Plantae > Tracheophyta > Magnoliopsida > Gunnerales > Gunneraceae > Gunnera > Gunnera tinctoria

Gunnera tinctoria (Chilean gunnera)


Wikipedia Abstract

Gunnera tinctoria, known as giant-rhubarb or Chilean rhubarb, is a plant species native to southern Chile and neighbouring zones in Argentina. It is unrelated to rhubarb, as the two plants belong into different orders, but looks similar from a distance and has similar culinary uses. It is a large-leaved perennial plant that grows to more than two metres tall. It has been introduced to many parts of the world as an ornamental and edible plant. In some countries (for instance New Zealand and Ireland) it has spread from gardens and is becoming a weed problem.It is known under the synonyms:
View Wikipedia Record: Gunnera tinctoria


Invasive Species

Gunnera tinctoria is a large herbaceous plant that forms dense colonies that shade out and suppress native vegetation. This species is a vigorous seeder, and birds facilitate its spread. Its ability to reproduce rhizomatically is yet another reason for its invasive nature. Intense effort is required to control this species.
View ISSG Record: Gunnera tinctoria


Allergen Potential [1]  Medium
Edible [2]  May be edible. See the Plants For A Future link below for details.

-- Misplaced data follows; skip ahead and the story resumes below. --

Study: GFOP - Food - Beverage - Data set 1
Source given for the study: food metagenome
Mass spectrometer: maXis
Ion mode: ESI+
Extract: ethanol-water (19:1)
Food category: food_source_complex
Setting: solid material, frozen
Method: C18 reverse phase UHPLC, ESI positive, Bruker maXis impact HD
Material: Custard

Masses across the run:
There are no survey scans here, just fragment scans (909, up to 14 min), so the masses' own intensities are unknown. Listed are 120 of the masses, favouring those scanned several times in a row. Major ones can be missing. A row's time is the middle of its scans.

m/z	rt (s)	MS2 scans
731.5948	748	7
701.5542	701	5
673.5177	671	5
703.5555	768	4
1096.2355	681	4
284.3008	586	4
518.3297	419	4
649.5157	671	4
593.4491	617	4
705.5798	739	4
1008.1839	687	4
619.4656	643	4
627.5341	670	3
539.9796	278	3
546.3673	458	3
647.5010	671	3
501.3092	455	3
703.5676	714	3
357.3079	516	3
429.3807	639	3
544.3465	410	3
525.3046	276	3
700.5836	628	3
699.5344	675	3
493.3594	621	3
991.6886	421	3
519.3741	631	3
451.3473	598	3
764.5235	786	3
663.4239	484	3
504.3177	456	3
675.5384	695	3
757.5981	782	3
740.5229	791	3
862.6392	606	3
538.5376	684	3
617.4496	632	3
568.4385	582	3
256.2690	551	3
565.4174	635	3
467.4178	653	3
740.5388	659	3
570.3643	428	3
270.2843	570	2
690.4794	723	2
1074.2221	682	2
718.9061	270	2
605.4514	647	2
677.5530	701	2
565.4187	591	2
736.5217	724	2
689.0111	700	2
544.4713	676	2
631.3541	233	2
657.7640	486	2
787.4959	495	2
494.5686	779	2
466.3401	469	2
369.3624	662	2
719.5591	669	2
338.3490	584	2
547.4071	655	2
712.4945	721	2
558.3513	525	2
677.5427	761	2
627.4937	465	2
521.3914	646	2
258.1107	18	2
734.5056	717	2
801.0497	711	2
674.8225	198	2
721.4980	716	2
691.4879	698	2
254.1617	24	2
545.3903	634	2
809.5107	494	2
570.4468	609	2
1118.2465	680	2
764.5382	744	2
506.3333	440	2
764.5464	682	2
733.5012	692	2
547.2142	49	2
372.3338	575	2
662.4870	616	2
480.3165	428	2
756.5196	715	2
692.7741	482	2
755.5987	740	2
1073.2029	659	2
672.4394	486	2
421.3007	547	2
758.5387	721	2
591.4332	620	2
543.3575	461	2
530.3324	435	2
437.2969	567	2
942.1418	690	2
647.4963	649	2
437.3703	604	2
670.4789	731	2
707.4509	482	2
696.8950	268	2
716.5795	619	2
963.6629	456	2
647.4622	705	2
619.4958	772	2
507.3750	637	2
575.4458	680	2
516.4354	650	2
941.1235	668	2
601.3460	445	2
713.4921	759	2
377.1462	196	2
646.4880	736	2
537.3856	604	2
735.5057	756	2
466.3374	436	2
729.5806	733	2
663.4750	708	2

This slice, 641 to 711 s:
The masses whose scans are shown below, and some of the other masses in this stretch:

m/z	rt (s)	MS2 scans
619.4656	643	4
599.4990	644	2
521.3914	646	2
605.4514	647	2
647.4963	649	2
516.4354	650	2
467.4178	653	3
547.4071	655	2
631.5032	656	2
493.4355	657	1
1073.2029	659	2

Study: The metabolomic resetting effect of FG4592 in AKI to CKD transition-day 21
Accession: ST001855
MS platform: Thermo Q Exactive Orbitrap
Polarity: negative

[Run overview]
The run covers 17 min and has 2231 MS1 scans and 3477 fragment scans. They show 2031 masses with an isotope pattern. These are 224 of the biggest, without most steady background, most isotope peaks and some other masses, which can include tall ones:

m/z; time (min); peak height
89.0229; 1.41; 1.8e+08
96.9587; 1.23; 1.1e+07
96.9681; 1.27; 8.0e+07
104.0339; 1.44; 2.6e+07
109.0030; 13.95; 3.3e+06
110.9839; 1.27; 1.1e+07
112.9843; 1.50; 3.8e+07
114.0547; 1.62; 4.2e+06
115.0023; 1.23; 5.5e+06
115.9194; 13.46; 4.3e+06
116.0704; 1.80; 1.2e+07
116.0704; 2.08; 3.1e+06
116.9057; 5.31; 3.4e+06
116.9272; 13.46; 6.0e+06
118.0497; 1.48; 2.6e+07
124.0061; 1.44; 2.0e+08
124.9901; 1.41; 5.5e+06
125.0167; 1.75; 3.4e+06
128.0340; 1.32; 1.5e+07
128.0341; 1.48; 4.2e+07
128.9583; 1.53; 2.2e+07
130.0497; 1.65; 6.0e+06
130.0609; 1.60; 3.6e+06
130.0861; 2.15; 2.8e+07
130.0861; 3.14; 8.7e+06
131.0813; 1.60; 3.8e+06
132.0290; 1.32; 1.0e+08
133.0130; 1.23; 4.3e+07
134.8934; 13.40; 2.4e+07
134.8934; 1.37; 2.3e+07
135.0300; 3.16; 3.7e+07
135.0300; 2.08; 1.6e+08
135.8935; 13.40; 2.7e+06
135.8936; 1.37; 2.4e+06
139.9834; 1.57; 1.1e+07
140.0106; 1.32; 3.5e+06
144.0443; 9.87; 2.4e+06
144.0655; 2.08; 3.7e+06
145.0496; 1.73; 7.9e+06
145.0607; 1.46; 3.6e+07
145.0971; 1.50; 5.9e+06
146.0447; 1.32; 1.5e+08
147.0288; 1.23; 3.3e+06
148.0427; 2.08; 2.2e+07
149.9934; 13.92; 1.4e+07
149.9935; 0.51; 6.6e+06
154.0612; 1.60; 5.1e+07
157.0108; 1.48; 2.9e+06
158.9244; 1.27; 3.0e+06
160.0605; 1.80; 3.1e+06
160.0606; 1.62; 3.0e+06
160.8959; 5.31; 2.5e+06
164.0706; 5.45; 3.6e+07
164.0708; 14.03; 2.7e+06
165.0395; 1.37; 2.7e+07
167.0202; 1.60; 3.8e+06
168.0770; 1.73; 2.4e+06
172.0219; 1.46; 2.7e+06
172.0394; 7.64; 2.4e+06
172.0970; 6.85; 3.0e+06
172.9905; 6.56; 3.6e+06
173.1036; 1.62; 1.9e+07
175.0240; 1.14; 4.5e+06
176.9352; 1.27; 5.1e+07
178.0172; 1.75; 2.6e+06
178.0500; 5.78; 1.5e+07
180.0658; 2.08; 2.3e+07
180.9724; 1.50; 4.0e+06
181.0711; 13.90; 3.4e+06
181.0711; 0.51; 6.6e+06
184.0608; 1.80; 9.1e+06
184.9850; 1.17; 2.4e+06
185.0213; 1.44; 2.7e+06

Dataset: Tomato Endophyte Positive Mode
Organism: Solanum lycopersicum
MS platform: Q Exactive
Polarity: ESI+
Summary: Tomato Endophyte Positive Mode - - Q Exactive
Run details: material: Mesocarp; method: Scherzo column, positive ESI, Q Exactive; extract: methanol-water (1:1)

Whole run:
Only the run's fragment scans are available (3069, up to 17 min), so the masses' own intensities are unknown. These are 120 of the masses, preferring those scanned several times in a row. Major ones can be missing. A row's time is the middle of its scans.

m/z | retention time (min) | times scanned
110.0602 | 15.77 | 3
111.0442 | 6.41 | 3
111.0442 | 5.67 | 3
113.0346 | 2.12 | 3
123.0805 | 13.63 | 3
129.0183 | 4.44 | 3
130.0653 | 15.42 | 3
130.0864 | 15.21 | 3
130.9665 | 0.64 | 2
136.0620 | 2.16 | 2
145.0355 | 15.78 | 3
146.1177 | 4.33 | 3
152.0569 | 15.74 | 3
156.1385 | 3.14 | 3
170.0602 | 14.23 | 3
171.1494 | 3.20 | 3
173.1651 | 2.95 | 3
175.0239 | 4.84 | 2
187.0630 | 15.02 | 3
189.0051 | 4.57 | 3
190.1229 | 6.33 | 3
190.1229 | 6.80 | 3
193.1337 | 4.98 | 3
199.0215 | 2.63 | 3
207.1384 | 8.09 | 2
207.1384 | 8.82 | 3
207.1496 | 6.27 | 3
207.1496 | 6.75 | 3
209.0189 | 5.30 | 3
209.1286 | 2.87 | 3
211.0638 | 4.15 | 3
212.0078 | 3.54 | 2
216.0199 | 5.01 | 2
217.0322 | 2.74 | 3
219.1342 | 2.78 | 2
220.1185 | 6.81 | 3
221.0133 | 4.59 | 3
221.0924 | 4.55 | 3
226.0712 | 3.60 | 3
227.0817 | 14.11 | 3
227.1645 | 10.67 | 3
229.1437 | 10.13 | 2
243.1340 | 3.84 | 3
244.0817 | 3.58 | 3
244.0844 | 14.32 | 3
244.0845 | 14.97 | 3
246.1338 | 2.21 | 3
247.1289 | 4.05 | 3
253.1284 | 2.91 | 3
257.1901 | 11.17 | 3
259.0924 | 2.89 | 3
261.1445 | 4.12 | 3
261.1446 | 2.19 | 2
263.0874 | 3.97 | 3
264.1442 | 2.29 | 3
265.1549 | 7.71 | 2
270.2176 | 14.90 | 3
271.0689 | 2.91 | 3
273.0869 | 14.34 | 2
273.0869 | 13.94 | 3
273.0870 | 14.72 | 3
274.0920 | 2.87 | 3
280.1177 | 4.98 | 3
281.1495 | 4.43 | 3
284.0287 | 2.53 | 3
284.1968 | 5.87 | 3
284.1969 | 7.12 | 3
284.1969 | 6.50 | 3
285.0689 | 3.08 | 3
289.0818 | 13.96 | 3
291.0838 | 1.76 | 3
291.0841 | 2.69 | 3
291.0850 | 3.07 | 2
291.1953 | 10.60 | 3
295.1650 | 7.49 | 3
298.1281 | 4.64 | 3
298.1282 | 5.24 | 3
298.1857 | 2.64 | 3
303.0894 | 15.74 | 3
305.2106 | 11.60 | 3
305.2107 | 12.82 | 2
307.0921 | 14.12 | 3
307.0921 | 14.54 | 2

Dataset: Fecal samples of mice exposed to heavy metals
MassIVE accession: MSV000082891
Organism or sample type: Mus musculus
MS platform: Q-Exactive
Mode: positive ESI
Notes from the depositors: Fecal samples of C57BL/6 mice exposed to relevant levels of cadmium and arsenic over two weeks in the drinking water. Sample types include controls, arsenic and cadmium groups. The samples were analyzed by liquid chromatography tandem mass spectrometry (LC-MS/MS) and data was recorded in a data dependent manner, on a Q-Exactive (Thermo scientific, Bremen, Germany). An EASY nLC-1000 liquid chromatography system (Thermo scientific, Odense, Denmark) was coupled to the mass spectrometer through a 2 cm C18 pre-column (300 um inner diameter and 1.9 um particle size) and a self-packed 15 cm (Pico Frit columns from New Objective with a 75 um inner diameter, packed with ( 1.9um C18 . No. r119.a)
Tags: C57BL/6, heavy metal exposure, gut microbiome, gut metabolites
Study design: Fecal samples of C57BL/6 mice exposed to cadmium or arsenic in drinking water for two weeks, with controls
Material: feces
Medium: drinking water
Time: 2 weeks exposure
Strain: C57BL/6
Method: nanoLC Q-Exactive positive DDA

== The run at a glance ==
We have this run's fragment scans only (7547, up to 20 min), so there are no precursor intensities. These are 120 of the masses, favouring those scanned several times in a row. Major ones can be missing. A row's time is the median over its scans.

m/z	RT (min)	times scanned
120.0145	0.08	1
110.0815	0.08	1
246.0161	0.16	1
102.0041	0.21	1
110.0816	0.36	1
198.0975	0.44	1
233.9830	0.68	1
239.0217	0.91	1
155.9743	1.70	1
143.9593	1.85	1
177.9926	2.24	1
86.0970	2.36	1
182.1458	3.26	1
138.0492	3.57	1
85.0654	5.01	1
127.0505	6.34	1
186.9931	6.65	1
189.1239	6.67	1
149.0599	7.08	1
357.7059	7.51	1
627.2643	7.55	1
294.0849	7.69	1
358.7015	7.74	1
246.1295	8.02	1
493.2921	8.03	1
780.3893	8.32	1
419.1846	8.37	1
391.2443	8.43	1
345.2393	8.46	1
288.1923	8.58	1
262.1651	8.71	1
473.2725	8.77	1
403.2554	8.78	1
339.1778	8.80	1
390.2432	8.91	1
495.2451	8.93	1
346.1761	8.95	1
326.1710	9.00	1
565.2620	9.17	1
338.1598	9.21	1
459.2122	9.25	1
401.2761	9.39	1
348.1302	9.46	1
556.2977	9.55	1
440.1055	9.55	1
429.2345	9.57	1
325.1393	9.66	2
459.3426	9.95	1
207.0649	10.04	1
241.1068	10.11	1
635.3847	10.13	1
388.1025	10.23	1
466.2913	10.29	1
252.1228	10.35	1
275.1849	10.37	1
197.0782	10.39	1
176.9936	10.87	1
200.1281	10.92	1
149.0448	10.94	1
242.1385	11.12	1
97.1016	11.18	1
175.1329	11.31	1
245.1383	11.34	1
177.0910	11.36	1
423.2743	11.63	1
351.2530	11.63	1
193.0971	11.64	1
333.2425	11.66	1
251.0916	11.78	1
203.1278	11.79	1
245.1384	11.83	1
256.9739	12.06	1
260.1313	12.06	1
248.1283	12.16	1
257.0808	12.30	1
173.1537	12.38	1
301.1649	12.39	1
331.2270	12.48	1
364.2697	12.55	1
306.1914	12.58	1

Flower Type [2]  Hermaphrodite
Lifespan [2]  Perennial
Structure [3]  Herb
Usage [2]  A black dye is obtained from the root; The root contains 9% tannin; Leaves are used as a roof covering;
Height [2]  6.56 feet (2 m)
View Plants For A Future Record : Gunnera tinctoria

Protected Areas


Gliomastix luzulae[4]
Septofusidium herbarum[4]


North America;

External References

USDA Plant Profile



Attributes / relations provided by
1Derived from Allergy-Free Gardening OPALS™, Thomas Leo Ogren (2000)
2Plants For A Future licensed under a Creative Commons License
3Kattge, J. et al. (2011b) TRY - a global database of plant traits Global Change Biology 17:2905-2935
4Jorrit H. Poelen, James D. Simons and Chris J. Mungall. (2014). Global Biotic Interactions: An open infrastructure to share and analyze species-interaction datasets. Ecological Informatics.
Protected Areas provided by GBIF Global Biodiversity Information Facility
Biological Inventories of the World's Protected Areas in cooperation between the Information Center for the Environment at the University of California, Davis and numerous collaborators.
Abstract provided by DBpedia licensed under a Creative Commons License